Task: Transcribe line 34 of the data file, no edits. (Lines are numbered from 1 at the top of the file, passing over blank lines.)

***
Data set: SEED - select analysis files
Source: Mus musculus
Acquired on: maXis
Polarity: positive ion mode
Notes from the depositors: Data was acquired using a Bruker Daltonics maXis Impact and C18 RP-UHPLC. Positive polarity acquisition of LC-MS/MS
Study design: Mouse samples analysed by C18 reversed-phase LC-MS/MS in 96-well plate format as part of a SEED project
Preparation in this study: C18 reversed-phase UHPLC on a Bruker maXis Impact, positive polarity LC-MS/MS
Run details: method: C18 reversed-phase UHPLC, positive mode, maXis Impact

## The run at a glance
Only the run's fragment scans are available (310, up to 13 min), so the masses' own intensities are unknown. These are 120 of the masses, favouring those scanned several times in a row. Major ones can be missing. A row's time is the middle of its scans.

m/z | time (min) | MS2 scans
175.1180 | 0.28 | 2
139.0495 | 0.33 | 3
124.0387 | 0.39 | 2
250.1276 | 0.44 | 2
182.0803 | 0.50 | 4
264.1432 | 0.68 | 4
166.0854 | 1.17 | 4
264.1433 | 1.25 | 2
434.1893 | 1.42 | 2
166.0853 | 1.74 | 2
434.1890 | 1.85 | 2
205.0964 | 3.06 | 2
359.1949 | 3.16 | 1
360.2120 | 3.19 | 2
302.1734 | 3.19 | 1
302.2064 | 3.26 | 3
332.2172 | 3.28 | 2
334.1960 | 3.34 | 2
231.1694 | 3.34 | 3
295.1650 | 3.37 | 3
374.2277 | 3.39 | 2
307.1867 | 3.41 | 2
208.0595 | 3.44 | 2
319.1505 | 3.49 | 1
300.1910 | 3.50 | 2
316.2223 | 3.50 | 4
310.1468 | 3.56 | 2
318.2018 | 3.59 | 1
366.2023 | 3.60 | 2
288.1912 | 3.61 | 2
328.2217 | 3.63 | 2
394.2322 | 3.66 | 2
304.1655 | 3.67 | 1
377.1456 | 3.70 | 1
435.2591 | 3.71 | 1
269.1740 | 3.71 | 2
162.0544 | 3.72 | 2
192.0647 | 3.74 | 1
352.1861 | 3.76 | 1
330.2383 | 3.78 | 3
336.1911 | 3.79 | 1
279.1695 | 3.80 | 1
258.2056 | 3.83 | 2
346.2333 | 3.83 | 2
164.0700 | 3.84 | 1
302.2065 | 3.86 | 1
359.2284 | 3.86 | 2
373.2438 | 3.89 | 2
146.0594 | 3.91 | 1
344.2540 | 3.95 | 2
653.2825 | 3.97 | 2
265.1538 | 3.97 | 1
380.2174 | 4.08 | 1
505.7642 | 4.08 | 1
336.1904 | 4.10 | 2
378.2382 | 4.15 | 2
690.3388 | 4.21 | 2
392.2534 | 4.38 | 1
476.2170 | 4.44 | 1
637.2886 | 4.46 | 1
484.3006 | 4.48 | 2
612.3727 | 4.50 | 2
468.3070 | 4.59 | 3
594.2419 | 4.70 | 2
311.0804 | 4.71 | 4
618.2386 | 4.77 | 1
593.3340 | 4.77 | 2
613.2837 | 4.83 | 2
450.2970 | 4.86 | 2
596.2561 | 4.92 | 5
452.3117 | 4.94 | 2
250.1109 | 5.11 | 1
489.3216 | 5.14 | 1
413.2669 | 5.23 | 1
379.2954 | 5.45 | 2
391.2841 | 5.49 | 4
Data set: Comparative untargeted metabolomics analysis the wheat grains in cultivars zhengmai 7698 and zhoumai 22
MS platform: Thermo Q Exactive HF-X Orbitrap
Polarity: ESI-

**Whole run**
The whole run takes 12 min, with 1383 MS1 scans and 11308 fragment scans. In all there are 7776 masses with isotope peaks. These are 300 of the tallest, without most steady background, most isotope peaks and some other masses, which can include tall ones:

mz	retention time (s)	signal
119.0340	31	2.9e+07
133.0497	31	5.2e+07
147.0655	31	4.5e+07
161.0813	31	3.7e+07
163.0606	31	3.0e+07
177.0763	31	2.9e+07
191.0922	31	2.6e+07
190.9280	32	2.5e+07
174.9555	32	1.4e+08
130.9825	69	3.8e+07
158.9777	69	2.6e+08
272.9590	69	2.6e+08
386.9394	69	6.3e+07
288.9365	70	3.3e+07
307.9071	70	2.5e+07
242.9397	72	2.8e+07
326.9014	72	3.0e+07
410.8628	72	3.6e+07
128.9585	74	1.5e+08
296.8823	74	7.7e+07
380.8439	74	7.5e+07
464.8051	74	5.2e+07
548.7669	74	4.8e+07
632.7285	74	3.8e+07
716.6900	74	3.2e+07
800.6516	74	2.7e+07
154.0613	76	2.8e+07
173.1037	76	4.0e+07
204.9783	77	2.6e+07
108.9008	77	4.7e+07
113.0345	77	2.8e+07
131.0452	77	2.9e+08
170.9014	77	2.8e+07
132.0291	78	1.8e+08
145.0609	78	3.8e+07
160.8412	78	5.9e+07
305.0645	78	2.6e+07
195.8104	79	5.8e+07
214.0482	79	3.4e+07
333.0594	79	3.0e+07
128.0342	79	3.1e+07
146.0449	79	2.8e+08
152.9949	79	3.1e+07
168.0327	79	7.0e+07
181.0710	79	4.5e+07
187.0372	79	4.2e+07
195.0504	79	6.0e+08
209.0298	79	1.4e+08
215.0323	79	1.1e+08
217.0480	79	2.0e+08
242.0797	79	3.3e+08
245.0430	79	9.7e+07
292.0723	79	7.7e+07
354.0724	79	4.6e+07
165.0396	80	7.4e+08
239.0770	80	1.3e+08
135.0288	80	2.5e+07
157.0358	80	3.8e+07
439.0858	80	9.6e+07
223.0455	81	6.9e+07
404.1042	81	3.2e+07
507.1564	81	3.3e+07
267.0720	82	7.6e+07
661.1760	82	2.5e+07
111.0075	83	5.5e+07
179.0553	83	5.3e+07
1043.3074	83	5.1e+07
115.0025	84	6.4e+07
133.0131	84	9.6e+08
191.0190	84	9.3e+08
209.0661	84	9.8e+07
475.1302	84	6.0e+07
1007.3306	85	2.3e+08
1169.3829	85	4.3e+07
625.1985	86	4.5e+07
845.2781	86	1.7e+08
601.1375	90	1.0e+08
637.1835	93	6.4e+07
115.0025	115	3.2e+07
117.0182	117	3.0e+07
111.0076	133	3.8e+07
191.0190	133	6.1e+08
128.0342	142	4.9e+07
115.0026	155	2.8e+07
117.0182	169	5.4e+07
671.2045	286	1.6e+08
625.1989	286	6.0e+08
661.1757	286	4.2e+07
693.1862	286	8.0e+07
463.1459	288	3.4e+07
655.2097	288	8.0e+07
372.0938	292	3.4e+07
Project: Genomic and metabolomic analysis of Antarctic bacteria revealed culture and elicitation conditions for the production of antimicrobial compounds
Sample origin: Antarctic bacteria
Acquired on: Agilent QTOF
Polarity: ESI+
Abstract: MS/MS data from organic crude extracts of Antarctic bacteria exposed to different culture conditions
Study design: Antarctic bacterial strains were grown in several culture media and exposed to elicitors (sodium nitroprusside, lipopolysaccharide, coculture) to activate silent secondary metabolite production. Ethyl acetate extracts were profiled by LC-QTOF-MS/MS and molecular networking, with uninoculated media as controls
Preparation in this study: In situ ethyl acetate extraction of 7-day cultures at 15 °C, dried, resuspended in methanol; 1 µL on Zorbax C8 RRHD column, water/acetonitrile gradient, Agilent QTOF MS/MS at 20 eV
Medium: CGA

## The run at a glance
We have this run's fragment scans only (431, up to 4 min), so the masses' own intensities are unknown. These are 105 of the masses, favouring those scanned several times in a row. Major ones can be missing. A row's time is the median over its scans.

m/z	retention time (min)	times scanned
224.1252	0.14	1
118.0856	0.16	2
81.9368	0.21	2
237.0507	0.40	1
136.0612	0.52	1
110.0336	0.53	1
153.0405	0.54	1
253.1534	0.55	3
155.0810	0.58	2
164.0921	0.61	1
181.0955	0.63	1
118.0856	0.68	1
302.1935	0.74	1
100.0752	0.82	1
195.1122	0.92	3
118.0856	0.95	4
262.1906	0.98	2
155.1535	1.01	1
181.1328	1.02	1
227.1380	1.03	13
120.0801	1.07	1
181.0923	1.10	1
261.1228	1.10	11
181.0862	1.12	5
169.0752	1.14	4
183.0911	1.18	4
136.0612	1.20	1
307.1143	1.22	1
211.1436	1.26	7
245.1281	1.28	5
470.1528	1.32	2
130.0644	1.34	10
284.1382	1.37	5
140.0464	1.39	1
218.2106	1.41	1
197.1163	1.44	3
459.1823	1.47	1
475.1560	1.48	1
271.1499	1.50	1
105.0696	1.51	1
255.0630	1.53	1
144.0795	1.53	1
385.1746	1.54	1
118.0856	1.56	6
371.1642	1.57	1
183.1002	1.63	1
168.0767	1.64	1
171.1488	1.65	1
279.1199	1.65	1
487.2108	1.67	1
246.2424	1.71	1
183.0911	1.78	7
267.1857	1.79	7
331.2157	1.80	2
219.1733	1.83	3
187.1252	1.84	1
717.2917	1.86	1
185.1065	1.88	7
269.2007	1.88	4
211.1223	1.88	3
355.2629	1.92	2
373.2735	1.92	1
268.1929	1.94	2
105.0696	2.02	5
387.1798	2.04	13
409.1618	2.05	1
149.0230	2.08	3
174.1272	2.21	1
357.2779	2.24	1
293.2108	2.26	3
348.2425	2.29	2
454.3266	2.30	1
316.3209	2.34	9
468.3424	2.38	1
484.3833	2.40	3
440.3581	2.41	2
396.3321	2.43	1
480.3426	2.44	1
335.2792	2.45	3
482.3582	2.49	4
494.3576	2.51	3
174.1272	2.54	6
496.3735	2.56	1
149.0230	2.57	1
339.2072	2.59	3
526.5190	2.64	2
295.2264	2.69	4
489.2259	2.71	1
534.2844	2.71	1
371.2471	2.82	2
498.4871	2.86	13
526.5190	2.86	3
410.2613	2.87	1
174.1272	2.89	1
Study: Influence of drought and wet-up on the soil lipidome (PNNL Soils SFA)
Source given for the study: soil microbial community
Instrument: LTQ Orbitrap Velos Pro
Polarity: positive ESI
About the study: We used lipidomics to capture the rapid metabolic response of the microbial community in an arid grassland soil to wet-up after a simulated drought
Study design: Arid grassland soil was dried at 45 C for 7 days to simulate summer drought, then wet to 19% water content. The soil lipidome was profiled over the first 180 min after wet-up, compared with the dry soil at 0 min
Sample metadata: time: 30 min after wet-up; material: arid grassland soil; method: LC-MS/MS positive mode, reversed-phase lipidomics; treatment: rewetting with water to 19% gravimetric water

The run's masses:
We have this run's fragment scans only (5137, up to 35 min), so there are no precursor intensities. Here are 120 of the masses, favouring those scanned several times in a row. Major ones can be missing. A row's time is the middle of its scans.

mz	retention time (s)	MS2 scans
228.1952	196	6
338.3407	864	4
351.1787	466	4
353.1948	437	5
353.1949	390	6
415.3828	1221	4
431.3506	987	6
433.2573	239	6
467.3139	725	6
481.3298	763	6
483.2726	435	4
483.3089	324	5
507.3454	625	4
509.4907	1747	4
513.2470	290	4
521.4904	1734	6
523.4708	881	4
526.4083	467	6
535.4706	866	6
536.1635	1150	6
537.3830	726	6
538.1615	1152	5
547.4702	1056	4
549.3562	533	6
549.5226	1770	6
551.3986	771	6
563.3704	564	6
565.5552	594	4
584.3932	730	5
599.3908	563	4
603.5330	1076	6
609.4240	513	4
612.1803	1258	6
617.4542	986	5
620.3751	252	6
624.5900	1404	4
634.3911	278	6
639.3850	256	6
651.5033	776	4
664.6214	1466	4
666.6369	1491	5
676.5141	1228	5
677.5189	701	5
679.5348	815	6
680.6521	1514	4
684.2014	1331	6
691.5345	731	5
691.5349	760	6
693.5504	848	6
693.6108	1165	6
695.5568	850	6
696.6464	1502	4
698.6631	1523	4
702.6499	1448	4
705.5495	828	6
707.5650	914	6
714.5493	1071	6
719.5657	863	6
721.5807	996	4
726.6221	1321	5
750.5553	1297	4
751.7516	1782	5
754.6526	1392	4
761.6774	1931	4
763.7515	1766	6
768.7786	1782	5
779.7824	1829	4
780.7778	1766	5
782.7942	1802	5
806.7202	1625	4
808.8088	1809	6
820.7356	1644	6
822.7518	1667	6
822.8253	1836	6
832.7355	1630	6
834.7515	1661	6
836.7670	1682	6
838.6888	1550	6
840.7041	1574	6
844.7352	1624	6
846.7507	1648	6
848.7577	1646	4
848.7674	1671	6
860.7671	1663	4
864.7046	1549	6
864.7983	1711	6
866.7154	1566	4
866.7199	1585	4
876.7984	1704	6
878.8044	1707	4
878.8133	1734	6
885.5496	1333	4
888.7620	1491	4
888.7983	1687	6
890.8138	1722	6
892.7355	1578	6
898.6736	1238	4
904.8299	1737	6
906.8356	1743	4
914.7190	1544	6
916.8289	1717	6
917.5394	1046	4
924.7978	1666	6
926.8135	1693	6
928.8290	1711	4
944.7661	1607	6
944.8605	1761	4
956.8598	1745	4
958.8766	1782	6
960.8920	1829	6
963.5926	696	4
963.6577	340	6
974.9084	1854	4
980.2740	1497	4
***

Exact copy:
208.0595 | 3.44 | 2